In an effort to build the best performing vehicles, we’ve focused on enhancing suspension performance by turning our attention to the aforementioned components. This quest has allowed us to broaden our knowledge of suspension and the equipment used to test it. In this case, the testing equipment is a shock dynamometer. Put simply, a shock dyno is a machine that measures the force created by the shock as it is compressed and extended at predetermined speeds.
What does testing shock absorbers do for us? At the very least, it means knowing exactly how shocks perform. Many coilovers and adjustable shocks have tolerances in production, which may translate into substantial variances in operation. This means that the shocks on the right and left side of a car, even if set to the same adjustment, may not be performing equally.
Another useful parameter to understand is the confounding interaction between various shock settings. Many shocks on the consumer level offer adjustment ranges in compression and rebound but most manufacturers don’t disclose how setting one adjustment affects the other. Meaning, turning the adjustment knob on your damper not only changes the rebound, but may also affect the compression output. In this sense, the actual performance of the shock may become somewhat of an enigma once settings are changed.
A shock dyno is especially helpful in determining the condition of shocks. With time and use, many shocks will lose the ability to sufficiently dampen. This could be a result of damage, wear or improper use. Whatever the case may be, it is important to have a quantifiable means to determine the condition of shocks before moving forward with costly repairs or replacements.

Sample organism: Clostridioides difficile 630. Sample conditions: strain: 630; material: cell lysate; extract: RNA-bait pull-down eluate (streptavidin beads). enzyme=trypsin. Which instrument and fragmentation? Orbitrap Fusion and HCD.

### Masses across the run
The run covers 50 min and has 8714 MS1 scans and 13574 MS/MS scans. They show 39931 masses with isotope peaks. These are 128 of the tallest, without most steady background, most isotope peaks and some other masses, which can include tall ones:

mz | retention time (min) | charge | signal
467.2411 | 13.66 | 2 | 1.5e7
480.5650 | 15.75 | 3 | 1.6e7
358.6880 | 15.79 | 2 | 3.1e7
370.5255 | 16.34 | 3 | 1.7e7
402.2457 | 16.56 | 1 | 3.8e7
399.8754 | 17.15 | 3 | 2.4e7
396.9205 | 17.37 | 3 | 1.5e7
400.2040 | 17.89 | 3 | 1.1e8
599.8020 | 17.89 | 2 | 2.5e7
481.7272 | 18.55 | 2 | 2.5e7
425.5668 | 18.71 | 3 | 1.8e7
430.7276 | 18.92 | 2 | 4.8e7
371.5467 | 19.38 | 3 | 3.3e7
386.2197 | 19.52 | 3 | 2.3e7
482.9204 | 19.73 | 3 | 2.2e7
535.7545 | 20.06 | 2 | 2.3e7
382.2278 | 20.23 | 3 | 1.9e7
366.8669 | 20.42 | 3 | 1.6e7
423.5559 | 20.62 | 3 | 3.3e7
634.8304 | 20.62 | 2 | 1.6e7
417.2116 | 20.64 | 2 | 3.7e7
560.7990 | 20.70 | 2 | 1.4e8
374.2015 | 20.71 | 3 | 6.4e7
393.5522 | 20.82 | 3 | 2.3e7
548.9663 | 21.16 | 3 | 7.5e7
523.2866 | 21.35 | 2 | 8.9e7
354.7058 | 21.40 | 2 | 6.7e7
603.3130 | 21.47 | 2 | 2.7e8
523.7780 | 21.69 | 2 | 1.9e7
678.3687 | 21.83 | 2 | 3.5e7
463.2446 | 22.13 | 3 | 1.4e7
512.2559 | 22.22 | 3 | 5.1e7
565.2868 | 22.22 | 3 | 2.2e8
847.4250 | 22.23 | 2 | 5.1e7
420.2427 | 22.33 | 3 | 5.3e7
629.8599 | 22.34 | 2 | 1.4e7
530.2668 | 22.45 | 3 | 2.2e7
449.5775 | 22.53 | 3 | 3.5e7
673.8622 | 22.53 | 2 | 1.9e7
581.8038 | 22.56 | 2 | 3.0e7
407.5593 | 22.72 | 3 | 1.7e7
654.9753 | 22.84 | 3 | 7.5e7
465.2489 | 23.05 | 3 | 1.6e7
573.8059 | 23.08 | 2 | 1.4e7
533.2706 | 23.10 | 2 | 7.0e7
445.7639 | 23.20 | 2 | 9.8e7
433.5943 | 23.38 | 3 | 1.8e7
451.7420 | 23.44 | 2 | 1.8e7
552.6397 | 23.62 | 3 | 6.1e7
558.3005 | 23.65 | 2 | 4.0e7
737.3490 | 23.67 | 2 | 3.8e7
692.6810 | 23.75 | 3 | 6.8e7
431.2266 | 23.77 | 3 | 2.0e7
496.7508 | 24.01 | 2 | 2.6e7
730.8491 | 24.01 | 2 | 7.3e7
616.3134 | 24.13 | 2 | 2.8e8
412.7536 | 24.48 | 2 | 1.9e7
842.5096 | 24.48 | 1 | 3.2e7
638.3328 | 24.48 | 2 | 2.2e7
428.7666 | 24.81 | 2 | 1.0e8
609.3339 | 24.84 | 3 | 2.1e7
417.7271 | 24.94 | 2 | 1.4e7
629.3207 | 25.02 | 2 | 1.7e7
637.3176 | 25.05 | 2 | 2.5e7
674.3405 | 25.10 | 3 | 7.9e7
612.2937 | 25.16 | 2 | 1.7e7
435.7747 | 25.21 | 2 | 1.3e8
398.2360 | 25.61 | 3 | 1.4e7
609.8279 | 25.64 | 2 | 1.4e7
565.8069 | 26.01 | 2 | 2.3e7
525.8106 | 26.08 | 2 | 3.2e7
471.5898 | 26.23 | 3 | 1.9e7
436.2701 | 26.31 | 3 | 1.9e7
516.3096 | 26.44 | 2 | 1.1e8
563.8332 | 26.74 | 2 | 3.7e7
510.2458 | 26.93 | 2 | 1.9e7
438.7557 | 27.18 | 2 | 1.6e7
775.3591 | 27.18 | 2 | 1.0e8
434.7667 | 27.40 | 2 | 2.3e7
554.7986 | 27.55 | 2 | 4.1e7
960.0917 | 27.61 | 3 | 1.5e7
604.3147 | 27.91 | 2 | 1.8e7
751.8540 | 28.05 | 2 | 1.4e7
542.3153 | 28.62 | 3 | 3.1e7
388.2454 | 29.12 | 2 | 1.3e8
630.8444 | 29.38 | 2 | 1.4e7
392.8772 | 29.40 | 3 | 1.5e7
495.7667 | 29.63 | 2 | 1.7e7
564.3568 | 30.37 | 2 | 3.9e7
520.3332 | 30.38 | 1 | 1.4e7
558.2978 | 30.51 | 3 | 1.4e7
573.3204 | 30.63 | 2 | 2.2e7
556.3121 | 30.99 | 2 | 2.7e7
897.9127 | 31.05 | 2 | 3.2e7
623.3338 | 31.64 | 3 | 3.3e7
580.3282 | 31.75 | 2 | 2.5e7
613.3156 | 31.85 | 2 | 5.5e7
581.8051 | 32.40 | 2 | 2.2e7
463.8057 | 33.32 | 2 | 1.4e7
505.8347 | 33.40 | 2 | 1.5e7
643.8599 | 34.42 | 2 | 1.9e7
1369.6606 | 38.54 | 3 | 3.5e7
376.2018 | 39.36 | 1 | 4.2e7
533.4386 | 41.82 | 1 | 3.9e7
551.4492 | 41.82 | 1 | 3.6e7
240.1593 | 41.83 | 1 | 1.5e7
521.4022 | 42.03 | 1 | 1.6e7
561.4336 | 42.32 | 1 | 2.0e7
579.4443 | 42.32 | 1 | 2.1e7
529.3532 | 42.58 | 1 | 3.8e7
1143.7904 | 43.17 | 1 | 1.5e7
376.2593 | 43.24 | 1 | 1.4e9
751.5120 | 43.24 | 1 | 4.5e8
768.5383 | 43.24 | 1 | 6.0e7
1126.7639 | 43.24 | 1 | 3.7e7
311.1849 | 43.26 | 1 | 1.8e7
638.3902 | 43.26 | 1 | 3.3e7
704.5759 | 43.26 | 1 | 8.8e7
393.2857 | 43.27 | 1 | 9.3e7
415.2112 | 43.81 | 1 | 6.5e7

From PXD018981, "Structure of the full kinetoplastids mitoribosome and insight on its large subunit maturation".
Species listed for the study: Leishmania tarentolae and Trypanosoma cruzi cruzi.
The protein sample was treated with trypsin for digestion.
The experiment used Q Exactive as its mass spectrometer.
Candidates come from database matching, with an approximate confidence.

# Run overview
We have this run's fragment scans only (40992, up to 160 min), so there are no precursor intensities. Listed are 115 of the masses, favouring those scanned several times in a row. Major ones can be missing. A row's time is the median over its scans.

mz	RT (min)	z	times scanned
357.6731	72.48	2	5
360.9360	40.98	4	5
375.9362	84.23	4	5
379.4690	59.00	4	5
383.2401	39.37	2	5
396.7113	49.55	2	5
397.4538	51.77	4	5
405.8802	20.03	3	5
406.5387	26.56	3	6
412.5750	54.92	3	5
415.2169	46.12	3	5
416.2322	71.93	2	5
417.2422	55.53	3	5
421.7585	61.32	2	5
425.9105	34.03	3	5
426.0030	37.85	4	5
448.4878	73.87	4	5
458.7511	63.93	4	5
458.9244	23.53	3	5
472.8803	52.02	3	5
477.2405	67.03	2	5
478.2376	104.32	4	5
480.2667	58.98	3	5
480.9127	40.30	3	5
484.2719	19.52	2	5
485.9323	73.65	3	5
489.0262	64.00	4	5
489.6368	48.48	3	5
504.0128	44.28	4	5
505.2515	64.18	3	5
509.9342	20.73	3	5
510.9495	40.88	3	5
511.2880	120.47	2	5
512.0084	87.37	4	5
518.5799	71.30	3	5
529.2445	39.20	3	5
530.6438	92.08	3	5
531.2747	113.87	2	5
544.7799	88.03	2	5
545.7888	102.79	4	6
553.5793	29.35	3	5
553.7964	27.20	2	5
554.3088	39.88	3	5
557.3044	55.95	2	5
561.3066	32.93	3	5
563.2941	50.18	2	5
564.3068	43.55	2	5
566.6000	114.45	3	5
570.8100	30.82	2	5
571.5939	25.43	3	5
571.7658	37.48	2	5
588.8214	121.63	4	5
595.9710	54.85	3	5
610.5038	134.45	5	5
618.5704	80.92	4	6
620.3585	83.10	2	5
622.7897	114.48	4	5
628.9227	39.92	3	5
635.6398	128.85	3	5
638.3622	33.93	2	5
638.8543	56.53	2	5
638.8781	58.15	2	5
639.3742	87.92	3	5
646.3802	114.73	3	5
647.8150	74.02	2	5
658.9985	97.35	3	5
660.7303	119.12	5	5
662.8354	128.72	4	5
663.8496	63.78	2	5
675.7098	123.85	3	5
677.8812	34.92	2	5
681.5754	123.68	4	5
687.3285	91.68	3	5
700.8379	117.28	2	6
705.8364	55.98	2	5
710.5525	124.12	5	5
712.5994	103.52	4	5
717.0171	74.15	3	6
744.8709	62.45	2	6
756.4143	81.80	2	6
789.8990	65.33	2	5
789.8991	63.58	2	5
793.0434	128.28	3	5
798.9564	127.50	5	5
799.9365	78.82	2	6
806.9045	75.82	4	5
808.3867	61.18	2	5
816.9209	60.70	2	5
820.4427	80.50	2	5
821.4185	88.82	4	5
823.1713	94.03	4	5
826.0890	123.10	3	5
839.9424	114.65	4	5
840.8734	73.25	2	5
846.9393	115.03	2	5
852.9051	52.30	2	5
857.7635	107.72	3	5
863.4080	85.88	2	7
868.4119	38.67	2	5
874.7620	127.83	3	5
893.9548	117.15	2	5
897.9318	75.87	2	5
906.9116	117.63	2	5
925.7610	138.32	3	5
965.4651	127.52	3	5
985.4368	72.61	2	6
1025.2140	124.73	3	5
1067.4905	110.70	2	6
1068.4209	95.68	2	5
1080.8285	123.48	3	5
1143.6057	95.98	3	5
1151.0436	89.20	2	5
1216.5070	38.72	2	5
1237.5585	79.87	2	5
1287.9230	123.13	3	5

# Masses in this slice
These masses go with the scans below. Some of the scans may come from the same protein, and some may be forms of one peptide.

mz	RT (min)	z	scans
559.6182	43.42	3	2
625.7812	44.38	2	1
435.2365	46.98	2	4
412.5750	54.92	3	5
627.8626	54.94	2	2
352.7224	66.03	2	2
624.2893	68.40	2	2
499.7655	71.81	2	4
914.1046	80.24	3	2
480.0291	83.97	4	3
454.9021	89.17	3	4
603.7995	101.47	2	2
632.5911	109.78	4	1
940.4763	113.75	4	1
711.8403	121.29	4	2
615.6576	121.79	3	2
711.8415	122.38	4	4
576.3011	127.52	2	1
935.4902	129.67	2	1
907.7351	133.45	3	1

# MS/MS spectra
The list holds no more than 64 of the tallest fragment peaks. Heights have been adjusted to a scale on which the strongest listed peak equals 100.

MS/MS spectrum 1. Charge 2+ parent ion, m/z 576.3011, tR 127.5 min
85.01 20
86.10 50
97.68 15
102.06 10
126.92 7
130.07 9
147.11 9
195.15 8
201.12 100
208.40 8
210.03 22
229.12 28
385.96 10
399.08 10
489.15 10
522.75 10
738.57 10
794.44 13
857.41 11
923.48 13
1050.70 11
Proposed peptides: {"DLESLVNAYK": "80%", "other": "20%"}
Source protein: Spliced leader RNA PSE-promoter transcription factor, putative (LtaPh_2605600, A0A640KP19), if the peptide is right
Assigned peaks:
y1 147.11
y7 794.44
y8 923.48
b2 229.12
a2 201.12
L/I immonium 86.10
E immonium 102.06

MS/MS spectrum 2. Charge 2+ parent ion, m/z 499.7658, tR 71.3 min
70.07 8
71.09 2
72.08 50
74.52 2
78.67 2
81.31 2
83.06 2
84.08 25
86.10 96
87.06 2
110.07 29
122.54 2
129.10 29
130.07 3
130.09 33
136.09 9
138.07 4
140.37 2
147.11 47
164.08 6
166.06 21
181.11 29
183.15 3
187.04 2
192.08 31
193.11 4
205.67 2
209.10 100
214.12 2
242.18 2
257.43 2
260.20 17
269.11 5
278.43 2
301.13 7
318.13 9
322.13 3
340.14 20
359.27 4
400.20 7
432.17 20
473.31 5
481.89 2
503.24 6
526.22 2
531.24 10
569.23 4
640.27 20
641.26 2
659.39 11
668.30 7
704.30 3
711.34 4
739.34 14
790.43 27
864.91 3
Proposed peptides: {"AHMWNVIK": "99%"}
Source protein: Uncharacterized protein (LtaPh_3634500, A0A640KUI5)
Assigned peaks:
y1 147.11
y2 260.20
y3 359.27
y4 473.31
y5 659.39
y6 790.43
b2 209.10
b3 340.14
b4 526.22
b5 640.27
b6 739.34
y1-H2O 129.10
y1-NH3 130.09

In adjusting suspension it is important to realize that there is no perfect setting. But it is possible to dial in suspension based on how the car is expected to perform. To find the optimal downward and upward force of the shock, a shock dyno can offer exact measurement of force in the shock’s compression and rebound phases. Armed with this data, changes can be made to the shock settings in compression and rebound to influence the vehicle weight transfer. As such, creating more rebound force on a corner of a vehicle will result in less weight on that corner when the shock is in the rebound phase. On the other hand, a reduction in rebound force on a specific corner will result in more weight on that corner during the rebound phase. The compression settings have the opposite effect. When more compression dampening force is set on a corner, the vehicle will exhibit more weight on that corner when the shock is in the compression phase.
The KW Suspension Variant 3 coilovers we tested feature separate dampening adjustments in both compression and rebound. The rebound adjustments had a total of 16 settings while the rebound adjustments could be set to 12 distinct force outputs.
Roehrig Engineering, Inc.
In the late 80s, Kurt Roehrig helped pioneer shock-testing equipment. Through years of experience, he engineered and produced a line of industry leading shock dynamometers that rely on electromagnetic linear motors. The use of electromagnetic actuators allow shock dynos to operate with extreme precision and efficiency. While most racers won’t be clearing out a spot in their garage for their very own shock dyno, knowing the capabilities of this powerful piece of testing equipment can be an important asset in determining the proper setup of your vehicle’s suspension.